is radiated or otherwise lost, the rate of loss depending upo
the temperature, until at the final steady temperature hea
is lost at the same rate as it is produced The temperatur
will, therefore, be a logarithmic function of time, th
equation being

where = temperature rise after time (minutes or hours)
t

Of
= final temperature rise attained, and
T = temperature time constant for the machine o
part, being determined by the heat-absorbmj
and radiating properties and general cooliiij
arrangements employed,
In practice, heat is produced at some internal point an<
has to be convoyed to the cooling surfaces, so that th
" "
temperature will depend somewhat upon how and when
measured, and in general the curve of temperature rise a
practically determined is not truly logarithmic, and i,

certainly very doubtful at the origin. If, however, tin
cooling curve is determined, the whole mass is at a rnucl
more uniform temperature, and a better curve is obtained
its equation being $ =#/ e V.
~
CLASSIFIED EXAMPLES IN ELECTRICAL ENGINEERING 29

Determination of Final Temperature Rise, and Time
Constant The exponential equations show that, after the
elapse of a time T, the time constant, the body has a tem-
perature rise of 63 2 per cent of 6f or, using the cooling curve,
,

the machine will cool from any given temperature to one
of 36 8 per cent of this in a time T. This lattei curve is by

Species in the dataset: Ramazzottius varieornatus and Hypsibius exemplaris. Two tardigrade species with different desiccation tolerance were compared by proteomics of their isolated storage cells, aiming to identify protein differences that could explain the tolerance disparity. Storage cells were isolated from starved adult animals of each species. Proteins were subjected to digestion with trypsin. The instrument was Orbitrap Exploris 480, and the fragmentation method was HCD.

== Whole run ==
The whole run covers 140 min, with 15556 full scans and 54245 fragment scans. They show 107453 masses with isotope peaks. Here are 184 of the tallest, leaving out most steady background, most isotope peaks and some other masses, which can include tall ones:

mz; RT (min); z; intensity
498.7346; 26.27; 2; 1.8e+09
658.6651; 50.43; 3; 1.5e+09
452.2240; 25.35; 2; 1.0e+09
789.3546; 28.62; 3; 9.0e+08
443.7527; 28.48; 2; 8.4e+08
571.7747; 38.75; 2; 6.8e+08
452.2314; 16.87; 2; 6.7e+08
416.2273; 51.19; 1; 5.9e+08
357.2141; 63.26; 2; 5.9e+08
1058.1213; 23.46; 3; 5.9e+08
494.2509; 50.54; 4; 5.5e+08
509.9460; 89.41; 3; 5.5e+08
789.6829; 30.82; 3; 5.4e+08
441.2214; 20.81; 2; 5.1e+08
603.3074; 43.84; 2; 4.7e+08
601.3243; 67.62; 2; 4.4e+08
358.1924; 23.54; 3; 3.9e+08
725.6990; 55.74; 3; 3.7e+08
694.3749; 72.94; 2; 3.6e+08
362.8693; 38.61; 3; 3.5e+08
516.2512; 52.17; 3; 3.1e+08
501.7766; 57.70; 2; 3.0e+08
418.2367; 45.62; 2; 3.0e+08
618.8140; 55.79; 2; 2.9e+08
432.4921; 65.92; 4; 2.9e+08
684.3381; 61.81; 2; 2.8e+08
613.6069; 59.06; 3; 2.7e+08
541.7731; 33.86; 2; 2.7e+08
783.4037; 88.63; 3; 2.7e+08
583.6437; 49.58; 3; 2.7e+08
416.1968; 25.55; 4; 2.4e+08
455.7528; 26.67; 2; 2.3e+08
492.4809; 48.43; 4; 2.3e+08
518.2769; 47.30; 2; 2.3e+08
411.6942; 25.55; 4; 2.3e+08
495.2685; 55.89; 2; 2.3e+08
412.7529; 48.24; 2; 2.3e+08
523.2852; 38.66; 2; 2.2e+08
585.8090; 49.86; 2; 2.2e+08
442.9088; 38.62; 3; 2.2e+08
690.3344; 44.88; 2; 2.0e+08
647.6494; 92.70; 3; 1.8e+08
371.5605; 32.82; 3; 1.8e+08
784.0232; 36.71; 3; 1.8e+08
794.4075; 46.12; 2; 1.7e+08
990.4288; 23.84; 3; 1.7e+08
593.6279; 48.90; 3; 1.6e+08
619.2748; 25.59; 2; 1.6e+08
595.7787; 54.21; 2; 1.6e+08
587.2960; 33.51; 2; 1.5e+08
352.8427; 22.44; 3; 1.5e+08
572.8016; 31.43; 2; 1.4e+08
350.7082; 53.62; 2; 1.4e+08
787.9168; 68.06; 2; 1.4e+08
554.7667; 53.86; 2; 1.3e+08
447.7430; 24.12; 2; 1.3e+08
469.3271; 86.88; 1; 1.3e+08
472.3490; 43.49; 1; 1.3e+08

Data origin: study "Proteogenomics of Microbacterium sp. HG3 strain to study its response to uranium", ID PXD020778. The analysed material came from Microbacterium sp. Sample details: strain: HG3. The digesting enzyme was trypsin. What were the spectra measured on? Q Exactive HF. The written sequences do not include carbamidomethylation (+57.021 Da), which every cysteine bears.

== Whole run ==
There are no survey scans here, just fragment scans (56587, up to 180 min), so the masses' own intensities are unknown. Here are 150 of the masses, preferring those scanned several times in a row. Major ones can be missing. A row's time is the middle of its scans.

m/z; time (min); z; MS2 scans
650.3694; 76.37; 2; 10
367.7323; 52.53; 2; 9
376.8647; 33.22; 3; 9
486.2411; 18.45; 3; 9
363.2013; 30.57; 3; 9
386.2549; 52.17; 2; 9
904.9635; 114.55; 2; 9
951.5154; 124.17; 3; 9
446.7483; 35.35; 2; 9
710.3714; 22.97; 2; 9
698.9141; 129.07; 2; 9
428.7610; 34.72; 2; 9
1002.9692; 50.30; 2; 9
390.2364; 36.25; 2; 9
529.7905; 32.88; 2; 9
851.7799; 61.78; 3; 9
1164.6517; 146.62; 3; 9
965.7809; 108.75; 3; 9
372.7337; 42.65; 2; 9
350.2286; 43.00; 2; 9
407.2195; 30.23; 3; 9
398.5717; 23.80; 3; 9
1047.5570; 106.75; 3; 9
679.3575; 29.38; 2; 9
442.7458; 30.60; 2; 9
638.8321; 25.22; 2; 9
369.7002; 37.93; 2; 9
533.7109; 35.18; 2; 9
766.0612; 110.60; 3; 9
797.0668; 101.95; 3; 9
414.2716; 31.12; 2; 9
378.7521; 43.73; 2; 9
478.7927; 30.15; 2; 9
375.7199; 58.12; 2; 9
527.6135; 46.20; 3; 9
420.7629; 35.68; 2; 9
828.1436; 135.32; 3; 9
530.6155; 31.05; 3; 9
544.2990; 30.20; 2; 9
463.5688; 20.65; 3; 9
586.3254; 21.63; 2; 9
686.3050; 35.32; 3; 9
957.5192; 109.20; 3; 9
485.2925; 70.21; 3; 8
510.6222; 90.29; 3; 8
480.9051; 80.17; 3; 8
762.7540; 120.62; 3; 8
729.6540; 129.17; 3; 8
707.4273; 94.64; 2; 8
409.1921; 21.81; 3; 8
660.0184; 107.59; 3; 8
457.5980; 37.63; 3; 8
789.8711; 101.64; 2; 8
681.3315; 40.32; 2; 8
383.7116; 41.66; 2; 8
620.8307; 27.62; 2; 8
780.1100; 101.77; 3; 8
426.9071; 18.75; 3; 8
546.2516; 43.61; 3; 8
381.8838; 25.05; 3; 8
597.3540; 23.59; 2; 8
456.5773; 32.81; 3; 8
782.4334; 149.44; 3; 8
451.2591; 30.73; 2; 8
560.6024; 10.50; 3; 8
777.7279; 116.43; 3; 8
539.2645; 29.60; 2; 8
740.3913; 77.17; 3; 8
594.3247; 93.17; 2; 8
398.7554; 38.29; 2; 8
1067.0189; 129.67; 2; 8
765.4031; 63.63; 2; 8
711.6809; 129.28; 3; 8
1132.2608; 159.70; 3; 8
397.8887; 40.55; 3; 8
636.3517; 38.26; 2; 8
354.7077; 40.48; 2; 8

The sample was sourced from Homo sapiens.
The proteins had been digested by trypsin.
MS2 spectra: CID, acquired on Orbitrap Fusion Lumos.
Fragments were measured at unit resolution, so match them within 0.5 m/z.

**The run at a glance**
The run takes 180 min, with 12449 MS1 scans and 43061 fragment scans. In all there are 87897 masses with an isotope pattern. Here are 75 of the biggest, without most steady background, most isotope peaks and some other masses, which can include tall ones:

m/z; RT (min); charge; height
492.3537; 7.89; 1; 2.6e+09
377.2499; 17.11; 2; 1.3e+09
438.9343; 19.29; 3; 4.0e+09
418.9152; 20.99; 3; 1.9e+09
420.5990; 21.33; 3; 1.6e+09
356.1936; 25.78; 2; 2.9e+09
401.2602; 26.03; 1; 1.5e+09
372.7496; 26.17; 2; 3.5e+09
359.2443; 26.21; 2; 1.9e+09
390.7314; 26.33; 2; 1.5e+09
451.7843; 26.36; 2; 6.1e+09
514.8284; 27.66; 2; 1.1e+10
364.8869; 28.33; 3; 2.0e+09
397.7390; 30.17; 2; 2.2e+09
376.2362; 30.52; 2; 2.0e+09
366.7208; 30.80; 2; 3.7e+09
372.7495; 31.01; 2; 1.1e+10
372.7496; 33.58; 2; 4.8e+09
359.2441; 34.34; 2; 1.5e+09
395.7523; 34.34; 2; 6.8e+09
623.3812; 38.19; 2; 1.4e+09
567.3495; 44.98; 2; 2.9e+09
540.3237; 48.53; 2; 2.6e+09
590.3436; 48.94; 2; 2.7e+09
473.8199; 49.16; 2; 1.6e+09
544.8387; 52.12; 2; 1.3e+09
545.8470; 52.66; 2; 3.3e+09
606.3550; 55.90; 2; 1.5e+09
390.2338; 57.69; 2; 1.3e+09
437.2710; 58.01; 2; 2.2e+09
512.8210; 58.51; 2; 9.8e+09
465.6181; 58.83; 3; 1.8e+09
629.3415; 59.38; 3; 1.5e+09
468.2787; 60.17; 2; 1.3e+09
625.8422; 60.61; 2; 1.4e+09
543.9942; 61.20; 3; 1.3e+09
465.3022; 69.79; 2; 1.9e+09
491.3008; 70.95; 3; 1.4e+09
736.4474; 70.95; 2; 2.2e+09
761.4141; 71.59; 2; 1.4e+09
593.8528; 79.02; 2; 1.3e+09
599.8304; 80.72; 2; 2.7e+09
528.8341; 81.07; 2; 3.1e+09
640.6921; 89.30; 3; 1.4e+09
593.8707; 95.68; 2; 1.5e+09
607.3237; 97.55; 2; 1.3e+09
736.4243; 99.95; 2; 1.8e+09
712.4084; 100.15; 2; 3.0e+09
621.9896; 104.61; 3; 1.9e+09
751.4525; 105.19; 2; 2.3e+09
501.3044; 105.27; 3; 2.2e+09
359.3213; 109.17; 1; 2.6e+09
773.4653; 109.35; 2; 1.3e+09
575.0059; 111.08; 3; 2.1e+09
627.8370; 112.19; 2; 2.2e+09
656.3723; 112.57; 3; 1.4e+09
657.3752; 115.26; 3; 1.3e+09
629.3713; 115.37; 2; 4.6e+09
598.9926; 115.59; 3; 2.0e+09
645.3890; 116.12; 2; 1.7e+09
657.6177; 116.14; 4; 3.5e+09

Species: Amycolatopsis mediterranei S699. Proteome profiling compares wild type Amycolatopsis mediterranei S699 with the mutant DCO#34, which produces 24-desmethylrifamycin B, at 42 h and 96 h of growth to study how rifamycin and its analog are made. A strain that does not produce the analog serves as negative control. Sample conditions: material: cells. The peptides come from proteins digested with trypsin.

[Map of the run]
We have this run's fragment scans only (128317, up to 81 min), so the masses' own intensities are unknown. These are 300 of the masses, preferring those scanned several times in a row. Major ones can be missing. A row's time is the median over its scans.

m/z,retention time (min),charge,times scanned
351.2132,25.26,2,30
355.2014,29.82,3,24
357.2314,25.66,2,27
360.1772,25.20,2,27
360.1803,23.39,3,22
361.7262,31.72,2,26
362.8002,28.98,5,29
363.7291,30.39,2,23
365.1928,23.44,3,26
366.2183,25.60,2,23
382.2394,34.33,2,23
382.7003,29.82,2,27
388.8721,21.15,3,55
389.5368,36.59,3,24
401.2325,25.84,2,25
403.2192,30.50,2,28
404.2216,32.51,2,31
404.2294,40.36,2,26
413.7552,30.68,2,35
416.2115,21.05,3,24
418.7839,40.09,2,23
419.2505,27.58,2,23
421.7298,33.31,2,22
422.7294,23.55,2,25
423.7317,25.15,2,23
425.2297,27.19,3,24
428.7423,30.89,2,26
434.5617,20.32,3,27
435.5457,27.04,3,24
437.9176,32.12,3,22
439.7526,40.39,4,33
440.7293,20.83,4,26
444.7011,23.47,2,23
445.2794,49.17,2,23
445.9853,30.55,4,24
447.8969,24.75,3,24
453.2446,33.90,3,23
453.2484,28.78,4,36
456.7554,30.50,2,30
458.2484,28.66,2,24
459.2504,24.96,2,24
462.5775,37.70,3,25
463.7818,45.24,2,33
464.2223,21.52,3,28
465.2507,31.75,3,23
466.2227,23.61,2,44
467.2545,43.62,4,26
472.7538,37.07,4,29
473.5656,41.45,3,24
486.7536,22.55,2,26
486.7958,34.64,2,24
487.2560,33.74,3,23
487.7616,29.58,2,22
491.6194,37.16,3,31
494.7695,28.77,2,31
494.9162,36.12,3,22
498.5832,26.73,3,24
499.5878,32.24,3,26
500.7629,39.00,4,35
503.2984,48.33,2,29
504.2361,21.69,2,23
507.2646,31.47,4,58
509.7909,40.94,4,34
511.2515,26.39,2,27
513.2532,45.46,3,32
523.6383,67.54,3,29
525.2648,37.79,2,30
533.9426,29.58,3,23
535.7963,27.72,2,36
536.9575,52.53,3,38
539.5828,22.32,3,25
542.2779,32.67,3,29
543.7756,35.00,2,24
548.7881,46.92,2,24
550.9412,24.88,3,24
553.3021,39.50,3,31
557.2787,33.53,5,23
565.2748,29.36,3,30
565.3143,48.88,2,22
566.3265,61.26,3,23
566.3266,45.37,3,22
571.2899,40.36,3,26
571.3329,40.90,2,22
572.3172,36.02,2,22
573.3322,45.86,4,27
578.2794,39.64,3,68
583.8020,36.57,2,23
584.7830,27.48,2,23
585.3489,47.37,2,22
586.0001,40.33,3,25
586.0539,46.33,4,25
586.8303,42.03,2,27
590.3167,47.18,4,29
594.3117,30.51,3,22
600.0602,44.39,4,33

far the best for the determination o the time constant
When this is known, 6f can be determined from the heating
curve by knowledge of the fact that the tempei ature rise
during time T is 63 2 per cent of 6f
Both Of and T can be determined by selecting any two
points on the heating curve and solving the simultaneous
equations given by these two points (see Ques 5) The
result depends upon the accuracy of the observed heating
curve, but a good mean can be obtained from several pairs
of points
Graphical Solutions (1) Plot the heating curve, draw
the tangent to same at the origin, and draw another line
through the origin having a slope 63 2 per cent of the
tangent This line will cut the curve at an abscissae equal
to the time constant T, and the ordmate through this point
and intercepted by the tangent will give Of (see Fig. 2). The
disadvantage of this method is that everything depends
upon the tangent at the origin, where the curve is least
reliable
The following graphical method gives much better
(2)
makes use of the truly logarithmic curve
results in that it